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This Book Is Full of Spiders: Seriously, Dude, Don't Touch It by David Wong
Cover Artist: Photo: Geoff Spear
Review by Benjamin Wald
Thomas Dunne Books Hardcover  ISBN/ITEM#: 9780312546342
Date: 02 October 2012 List Price $25.99 Amazon US / Amazon UK

Links: Author's Website / Show Official Info /

This Book is Full of Spiders is the sequel to the hilariously offbeat debut novel John Dies at the End. In this sequel, David and his friend John (who didn't die at the end) are back, and still trying to save the earth from terrible monsters who are invisible to everyone else. They are also still total losers. In this outing, the town of undisclosed (the name a secret to protect its anonymity) is threatened by an outbreak of mind controlling invisible parasitic spiders (so this time the title is accurate). This novel is bizarre, over the top, frequently ridiculous, and immensely enjoyable.

The story is told in the first person by David, who is a slacker prone to low self esteem and impulsiveness who nonetheless is surprisingly, yet believably, heroic as he battles monsters and shadowy conspiracies. David is a surprisingly relatable character, and while he is the first to admit his flaws, the reader can't help but admire his courage. The other main character is John, David's best friend and the only other person who can actually see the monsters that threaten undisclosed. John is the source of many of the books most ludicrous, and hilarious, moments, as he combines a reckless disregard for his own safety with an inability to think ahead and a sophomoric sense of humor. It is really quite a shock that he survived the first novel.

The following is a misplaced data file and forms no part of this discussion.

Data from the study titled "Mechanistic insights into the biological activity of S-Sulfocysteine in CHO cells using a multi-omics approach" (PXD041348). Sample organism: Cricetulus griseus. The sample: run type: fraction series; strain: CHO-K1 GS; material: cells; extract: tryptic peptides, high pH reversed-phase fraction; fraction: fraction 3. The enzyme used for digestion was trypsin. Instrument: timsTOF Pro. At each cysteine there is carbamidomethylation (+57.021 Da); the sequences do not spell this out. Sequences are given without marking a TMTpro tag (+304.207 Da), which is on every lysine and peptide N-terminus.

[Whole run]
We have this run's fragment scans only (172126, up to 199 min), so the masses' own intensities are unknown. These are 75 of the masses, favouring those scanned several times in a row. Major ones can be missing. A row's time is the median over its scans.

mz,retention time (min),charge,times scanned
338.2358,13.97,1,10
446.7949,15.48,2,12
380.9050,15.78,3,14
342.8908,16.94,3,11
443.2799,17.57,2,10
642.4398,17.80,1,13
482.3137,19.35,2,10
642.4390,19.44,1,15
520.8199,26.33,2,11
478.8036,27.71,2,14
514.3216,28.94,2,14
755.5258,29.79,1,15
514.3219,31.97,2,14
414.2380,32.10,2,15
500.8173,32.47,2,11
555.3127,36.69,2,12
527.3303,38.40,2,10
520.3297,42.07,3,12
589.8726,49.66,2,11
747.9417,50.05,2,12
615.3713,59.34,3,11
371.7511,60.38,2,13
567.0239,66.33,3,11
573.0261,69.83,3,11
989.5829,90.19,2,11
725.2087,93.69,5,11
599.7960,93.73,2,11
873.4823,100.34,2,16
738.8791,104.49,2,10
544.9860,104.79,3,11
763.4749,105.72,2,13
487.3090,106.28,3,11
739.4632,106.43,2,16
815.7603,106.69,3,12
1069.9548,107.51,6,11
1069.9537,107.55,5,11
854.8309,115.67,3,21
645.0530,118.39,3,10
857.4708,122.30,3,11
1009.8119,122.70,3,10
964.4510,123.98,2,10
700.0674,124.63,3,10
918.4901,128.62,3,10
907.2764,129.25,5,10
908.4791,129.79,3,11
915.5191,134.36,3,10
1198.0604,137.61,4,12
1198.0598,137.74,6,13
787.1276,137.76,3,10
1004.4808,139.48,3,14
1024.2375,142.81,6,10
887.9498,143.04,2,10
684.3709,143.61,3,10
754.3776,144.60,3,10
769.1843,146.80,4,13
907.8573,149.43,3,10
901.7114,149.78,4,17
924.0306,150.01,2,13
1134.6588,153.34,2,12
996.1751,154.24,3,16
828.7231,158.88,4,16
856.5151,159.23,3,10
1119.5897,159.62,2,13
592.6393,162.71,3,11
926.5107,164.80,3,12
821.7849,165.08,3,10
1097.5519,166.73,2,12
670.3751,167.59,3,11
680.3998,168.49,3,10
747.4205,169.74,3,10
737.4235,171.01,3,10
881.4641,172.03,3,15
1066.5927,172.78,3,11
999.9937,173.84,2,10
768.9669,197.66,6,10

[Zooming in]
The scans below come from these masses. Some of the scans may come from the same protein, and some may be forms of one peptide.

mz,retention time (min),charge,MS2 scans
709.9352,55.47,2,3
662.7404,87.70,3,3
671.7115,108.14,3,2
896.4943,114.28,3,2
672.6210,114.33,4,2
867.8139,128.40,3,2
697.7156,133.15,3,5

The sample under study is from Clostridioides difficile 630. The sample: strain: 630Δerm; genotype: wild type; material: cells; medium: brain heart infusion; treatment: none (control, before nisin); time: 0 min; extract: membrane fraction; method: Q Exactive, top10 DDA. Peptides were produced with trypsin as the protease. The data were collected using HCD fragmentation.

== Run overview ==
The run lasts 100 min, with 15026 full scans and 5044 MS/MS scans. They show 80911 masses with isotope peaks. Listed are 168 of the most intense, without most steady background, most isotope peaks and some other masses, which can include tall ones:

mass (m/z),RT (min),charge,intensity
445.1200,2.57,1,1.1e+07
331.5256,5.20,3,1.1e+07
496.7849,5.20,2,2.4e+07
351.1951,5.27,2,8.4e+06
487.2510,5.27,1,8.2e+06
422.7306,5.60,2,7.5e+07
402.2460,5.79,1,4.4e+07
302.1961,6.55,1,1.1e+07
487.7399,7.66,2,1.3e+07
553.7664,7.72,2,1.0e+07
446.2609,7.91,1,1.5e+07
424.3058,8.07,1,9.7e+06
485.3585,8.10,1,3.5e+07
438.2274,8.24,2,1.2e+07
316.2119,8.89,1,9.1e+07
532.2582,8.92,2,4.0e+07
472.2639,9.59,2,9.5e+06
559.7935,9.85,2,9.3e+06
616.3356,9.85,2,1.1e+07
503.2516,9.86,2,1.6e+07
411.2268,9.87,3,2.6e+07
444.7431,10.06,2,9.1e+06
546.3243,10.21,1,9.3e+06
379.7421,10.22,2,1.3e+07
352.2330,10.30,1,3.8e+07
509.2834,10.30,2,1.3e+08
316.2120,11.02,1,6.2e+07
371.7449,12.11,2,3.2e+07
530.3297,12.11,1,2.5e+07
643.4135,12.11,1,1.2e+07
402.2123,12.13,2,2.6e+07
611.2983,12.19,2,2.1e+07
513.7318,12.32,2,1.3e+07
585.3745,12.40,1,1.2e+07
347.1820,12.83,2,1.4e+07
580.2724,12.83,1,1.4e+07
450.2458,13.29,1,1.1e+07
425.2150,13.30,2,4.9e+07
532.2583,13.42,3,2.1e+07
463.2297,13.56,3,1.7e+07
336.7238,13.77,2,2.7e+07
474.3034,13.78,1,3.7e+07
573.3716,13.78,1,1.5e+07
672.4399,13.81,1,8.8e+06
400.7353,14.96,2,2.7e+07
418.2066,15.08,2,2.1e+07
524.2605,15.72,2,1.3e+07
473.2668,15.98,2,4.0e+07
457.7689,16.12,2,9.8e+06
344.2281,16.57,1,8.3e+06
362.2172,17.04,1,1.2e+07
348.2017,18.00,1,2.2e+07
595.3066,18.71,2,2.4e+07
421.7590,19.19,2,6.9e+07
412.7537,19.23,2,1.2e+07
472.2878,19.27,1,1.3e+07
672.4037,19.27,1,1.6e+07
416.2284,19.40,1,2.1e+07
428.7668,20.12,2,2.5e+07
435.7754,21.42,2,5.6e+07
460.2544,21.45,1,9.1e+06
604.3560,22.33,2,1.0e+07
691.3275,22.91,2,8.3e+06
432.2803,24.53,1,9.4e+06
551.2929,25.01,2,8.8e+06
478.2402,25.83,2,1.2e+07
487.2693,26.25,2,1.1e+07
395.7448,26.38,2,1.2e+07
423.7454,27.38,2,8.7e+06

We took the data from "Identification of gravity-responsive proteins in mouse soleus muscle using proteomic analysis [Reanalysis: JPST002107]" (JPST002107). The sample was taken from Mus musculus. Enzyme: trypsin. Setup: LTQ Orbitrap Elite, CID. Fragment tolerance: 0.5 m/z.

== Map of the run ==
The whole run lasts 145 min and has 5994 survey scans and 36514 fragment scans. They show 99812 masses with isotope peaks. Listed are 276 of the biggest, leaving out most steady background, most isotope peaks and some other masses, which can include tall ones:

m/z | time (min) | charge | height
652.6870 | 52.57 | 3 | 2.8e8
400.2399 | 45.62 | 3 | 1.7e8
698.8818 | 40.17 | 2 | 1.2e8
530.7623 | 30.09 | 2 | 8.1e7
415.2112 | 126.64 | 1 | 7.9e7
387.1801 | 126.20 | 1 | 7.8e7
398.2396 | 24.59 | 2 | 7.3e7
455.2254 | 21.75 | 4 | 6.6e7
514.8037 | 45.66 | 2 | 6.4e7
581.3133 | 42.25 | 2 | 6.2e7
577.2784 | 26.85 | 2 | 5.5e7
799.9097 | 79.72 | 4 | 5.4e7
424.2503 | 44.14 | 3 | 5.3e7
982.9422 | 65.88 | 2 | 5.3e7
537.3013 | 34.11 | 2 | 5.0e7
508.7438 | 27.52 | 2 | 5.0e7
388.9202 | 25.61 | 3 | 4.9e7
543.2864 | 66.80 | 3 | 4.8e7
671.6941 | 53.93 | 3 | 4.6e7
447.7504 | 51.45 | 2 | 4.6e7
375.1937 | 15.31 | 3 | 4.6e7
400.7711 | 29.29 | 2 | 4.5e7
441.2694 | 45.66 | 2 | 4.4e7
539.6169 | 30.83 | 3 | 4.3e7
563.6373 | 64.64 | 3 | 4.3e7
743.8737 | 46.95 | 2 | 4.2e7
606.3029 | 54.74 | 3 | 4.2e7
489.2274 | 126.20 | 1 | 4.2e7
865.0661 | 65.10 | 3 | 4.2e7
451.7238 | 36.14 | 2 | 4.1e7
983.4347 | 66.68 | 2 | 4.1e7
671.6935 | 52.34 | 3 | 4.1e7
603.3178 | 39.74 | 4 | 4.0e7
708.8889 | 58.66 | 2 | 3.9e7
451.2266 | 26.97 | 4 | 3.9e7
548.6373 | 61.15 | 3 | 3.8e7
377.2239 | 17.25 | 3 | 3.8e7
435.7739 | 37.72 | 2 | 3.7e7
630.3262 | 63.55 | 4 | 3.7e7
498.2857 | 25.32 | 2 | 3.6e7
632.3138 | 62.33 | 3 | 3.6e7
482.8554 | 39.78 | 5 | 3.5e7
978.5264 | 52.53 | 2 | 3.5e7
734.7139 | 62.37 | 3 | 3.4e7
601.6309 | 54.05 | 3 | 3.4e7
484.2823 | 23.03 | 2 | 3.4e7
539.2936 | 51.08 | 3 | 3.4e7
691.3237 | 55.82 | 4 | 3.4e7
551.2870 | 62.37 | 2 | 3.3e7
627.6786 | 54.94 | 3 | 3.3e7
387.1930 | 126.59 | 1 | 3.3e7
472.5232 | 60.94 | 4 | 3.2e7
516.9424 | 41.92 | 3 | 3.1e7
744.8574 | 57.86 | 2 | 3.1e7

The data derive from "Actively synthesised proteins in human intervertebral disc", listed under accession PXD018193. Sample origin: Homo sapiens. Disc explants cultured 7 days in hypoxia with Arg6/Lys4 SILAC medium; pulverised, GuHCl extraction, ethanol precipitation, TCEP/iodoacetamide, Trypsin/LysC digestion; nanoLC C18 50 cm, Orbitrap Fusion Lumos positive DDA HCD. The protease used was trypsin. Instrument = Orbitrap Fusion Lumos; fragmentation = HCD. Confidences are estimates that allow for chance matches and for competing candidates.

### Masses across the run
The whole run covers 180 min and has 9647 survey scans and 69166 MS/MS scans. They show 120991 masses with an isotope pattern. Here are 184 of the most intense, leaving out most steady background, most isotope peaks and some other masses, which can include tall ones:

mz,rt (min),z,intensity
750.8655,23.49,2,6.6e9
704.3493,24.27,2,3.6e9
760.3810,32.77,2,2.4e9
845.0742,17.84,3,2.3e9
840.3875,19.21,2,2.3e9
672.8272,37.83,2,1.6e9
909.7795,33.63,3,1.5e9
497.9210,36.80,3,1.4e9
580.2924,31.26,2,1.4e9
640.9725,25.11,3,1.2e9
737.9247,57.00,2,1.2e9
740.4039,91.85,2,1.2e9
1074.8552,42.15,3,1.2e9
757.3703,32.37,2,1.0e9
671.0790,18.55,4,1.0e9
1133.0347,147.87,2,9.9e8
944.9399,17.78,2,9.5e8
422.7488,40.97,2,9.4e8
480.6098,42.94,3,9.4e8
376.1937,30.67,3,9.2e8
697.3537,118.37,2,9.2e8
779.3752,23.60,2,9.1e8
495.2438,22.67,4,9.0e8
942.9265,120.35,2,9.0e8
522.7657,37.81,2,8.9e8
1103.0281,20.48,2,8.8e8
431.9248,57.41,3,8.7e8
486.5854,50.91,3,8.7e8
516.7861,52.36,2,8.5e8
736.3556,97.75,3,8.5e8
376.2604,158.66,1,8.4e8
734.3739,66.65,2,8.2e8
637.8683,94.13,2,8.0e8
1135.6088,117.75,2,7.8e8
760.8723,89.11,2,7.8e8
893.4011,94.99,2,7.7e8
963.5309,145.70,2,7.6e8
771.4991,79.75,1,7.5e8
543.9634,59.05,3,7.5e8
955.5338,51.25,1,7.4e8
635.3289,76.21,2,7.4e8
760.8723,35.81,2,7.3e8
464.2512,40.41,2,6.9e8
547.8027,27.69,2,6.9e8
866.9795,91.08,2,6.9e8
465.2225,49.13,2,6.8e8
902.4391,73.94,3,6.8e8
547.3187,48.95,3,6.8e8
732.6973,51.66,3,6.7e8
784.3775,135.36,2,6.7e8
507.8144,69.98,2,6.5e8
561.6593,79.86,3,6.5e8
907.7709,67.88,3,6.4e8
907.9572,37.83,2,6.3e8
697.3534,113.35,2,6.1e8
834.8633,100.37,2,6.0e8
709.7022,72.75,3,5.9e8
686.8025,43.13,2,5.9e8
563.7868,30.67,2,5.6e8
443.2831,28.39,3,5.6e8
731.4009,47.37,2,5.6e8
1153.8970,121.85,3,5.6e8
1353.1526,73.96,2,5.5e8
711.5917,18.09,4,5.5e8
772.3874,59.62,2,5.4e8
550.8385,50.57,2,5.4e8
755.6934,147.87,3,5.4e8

The plot concerns an outbreak of parasitic mind controlling spiders, that begins with one of the spiders attacking David in his bed. The plot is fairly non-stop from there on out. The author does an excellent job of alternating moments of action, humor, and impressively disturbing horror. There are even some deeper moral questions examined in the book, handled with a delicate touch that avoids preachiness and doesn't get in the way of the high speed plot. The plot is more coherent than that of the first novel, with a more unified plot arc and set of problems, but it doesn't entirely forsake the quirkiness of the first volume.

This is a unique horror novel, one that stands out in a category entirely of its own. It manages to combine absurdity and campiness with true moments of terror, no mean feat. For anyone looking for a horror novel that avoids formulaic plots and familiar foes, and who wants a bit of humor along with their scares, I highly recommend you check this book out.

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